Wednesday, April 21, 2010
Spicy Gazpacho with Shrimp
The idea for the Gazpacho with Shrimp came from Pam Anderson's cookbook Perfect Recipes for Having People Over. This adaptation reflects what we can find in the grocery stores in San Miguel or nearby.
Pam suggests using Hunt's petite diced tomatoes and they are a better size than the S&W canned diced tomatoes that I buy at Costco. If I would have been very industrious, I could have drained the tomatoes, retaining the juice, and diced them up a bit more but I took the easy way out and used them right out of the can.
Pam suggests pureeing some of the tomatoes with water but I've found that I like to use bloody mary mix to adjust the consistency of the gazpacho. It brings in another level of flavor and spice. I've also used some V8 juice in the gazpacho as well....maybe 1/2 V8 and 1/2 bloody mary mix. Or you could puree 1/2 cup of the diced tomatoes with the 1/2 cup of V8 instead of water. We went to three grocery stores and two liquor stores yesterday looking for bloody mary mix. We get it here in San Miguel but none of the stores had it yesterday. So I used tomato juice that I spiced up with worcester, tabasco and other things that I would use to make my own bloody mary mix.
Pam suggests grilling the shrimp but I like to use smaller bite size shrimp in this gazpacho. They would be too difficult to grill and not overcook, so I like to sautee them so that I can control the doneness and do it ahead of time so they have time to chill.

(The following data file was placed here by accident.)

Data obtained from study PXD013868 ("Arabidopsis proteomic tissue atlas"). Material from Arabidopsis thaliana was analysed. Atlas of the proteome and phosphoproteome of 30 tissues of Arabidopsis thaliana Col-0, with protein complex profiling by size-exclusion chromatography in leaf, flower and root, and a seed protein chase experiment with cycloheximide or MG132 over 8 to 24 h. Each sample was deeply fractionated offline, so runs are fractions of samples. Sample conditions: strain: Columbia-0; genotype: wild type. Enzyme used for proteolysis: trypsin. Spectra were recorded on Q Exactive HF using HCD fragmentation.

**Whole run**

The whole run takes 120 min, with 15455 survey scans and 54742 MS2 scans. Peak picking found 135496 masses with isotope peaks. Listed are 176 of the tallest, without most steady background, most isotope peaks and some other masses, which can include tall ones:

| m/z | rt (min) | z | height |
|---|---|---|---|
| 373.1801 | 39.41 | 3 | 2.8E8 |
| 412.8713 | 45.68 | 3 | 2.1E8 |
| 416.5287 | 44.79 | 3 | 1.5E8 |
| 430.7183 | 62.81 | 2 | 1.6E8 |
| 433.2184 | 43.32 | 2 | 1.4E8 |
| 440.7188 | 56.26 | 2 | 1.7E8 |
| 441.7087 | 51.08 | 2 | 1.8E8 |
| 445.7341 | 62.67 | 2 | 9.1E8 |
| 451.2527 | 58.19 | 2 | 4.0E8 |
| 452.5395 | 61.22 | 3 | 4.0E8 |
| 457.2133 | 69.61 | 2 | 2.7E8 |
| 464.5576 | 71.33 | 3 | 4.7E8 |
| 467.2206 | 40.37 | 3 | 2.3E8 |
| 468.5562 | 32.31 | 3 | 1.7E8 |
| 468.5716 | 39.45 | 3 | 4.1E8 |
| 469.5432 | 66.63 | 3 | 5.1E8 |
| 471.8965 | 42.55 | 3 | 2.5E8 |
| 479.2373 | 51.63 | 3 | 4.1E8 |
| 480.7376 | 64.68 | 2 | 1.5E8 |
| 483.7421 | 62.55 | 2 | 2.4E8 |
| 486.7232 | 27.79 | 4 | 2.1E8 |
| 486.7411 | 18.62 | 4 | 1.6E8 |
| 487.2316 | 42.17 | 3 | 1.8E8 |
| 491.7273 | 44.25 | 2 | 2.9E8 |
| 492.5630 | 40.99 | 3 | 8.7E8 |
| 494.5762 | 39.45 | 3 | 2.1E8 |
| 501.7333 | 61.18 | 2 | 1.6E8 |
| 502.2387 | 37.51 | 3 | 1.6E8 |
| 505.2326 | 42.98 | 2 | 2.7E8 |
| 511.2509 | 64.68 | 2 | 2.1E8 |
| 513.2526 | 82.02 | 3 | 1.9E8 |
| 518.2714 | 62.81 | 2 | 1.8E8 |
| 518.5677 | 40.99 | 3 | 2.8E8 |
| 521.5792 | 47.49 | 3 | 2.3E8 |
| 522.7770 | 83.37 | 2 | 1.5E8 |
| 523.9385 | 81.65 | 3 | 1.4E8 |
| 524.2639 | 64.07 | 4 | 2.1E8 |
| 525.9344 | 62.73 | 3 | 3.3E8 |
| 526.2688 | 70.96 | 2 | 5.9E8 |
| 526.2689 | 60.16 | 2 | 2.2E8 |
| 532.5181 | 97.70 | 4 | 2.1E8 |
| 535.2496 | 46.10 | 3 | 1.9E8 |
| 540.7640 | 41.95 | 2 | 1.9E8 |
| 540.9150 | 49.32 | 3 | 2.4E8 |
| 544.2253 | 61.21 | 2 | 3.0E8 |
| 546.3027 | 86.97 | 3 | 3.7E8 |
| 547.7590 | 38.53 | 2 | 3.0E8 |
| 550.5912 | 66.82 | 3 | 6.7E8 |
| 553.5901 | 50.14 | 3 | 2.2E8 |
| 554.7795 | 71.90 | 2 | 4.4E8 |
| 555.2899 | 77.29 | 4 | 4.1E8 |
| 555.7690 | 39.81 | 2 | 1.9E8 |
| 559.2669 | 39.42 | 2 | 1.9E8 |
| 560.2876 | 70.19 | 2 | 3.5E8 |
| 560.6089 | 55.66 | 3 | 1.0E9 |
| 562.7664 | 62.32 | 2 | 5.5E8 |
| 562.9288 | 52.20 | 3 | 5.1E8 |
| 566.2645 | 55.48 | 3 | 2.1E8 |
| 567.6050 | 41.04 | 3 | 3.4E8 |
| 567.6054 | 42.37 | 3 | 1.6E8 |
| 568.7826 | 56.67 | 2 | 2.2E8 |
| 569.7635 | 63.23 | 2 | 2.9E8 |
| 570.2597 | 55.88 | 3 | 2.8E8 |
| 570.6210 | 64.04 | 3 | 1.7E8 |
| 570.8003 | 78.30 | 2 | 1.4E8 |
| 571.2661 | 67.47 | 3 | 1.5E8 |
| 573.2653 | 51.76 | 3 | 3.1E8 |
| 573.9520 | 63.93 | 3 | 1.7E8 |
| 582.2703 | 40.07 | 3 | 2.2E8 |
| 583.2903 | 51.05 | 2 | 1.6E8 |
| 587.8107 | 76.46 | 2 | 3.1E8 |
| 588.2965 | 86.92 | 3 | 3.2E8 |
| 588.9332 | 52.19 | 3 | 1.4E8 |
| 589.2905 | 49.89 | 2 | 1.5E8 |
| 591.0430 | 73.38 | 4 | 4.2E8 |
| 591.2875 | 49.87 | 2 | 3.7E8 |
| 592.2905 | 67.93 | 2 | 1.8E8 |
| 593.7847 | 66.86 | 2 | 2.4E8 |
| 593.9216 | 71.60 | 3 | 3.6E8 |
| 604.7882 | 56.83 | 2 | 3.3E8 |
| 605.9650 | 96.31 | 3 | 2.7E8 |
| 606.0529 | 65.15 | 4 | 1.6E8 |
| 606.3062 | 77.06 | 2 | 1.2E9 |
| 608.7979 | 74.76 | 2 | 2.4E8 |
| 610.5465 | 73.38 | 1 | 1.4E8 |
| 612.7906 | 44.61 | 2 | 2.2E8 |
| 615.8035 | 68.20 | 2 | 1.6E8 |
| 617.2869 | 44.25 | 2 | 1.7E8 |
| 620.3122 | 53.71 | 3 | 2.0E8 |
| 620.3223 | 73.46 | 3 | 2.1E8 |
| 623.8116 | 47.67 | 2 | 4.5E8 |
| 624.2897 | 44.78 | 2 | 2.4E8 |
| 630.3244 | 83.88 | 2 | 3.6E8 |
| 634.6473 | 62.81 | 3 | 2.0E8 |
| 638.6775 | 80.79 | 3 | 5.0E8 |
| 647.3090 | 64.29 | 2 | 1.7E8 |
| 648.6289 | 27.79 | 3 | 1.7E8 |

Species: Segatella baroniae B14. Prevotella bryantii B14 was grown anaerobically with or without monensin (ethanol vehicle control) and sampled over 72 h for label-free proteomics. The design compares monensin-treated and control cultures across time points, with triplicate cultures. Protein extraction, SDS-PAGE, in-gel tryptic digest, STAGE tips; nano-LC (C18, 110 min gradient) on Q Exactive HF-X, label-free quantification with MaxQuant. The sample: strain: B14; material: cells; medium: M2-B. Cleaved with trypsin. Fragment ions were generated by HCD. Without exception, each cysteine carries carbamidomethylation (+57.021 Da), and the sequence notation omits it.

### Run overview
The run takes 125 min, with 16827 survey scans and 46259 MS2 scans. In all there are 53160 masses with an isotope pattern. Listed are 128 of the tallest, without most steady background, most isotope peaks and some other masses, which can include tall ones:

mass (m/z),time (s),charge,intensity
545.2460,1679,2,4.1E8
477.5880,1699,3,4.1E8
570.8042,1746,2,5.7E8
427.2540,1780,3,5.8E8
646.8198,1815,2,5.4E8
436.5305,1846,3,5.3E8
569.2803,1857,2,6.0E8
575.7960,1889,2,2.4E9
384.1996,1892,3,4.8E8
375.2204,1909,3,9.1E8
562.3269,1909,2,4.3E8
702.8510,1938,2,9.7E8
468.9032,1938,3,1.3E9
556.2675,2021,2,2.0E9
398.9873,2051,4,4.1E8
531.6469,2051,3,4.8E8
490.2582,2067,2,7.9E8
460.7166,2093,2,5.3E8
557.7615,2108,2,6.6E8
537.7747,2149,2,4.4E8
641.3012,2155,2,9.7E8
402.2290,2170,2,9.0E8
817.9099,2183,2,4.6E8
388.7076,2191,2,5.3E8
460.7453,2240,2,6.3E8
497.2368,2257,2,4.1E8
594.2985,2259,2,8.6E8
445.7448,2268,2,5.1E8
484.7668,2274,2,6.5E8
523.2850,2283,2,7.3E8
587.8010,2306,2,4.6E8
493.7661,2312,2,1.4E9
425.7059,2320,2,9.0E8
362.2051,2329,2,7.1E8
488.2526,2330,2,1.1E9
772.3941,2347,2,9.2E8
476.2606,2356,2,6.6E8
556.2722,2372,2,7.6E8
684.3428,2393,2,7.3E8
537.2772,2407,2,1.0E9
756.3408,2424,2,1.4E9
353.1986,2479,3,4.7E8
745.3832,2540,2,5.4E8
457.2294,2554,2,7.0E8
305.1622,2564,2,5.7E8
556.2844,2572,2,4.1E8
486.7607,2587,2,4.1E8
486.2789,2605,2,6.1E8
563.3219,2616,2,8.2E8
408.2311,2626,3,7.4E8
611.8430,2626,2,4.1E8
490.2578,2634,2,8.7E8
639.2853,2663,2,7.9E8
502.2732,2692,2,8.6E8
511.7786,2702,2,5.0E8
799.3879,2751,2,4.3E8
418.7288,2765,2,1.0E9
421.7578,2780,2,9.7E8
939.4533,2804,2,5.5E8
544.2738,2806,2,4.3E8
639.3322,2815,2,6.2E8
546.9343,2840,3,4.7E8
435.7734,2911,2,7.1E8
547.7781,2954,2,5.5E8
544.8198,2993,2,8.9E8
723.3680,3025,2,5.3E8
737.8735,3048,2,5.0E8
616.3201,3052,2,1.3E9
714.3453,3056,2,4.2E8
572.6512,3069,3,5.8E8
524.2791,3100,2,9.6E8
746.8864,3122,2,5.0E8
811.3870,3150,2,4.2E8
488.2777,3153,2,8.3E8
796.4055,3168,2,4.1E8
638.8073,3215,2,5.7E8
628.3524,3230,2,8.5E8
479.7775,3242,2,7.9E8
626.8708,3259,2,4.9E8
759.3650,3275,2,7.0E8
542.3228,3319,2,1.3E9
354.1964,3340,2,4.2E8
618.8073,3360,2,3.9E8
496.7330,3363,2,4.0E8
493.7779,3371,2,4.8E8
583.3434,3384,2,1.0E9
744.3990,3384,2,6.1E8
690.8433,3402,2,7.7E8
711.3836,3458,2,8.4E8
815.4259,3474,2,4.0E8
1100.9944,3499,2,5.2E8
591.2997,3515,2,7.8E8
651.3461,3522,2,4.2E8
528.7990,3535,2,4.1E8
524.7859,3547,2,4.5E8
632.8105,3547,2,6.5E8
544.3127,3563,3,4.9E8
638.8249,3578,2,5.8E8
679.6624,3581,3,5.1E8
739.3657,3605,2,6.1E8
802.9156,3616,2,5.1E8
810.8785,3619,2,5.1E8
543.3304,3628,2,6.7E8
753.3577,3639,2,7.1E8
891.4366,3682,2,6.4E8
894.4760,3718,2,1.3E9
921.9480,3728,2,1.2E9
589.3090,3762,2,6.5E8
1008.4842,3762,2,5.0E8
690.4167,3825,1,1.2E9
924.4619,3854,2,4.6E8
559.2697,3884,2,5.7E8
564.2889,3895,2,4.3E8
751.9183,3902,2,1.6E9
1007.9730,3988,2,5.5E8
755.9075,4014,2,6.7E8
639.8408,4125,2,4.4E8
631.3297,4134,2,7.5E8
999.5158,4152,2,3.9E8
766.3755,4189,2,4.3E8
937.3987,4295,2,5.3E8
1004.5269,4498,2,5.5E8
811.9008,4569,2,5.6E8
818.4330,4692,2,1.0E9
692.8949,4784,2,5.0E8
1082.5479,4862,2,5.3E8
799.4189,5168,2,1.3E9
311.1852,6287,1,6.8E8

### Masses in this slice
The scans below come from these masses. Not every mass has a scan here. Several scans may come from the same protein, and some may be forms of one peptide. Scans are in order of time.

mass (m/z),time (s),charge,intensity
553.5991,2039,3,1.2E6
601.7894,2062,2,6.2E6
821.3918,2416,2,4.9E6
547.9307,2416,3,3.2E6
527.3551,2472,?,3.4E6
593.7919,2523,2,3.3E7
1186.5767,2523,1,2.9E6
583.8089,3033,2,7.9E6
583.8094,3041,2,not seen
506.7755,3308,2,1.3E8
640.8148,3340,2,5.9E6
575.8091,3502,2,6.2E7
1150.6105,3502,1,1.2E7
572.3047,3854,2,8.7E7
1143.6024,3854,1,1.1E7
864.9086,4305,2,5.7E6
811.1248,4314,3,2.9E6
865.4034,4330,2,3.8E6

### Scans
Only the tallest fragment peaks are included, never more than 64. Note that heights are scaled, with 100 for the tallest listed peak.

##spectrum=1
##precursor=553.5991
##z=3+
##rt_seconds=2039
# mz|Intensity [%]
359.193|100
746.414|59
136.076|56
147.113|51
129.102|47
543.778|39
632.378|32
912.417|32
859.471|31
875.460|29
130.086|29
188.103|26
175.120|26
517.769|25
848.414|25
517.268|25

1 to 1-1/2 pounds of small to medium shrimp (but larger than popcorn shrimp).
2 tablespoons of extra virgin olive oil for sauteeing shrimp.
1/2 teaspoon red pepper flakes.
2 cans (14.5 ounces each) diced tomatoes, preferably Hunt's "petite diced"
2 tablespoons extra virgin olive oil for gazpacho.
1-2 cucumbers peeled, seeded and cut into small dice (need scant 2 cups)
1/2 cup red onion cut into a small dice.
1 small yellow bell pepper, cored, seeded and cut into small dice (about 3/4 cup).
2 medium garlic cloves minced.
1-2 Serranos minced. You can seed and de-vein if you wish but that will lower the heat and flavor. Use one serrano and then taste gazpacho and then add more if you like more heat.
2 tablespoons seasoned rice vinegar.
2 tablespoons chopped fresh cilantro.
salt and black pepper to taste.
1 to 2 cups bloody mary mix to make consistency of the gazpacho wet but still chunky.
1 firm but not hard avocado cut in chunks.
Peel shrimp. Sautee in 12-inch skillet with 2 tablespoons of olive oil and sprinkle with red pepper flakes. Cook about 4 minutes on high heat stirring often so that both sides of the shrimp are cooked. Be careful not to overcook. Taste and add salt if necessary. Most likely they will be salty enough with out adding any additional salt because most shrimp today are frozen in a salty mixture. Remove from skillet, let cool for a few minutes and refrigerate while the rest of the gazpacho is prepared and chilled. Add shrimp when ready to serve.
Prepare and combine all the other ingredients except for the avocado and shrimp. If you do not have bloody mary mix, add tomato juice but it will be necessary to add worcester sauce and tabasco and any other spices that you usually add to tomato juice to make a bloody mary mix. Chill the gazpacho in a covered container until flavors have time to meld and it is cold. Taste again and adjust seasonings.
Ladle gazpacho into chilled bowls and top with shrimp and the diced avocado. Serve with a crusty rustic bread such as this one.
Serves 4 for a main course or 6-8 for an appetizer.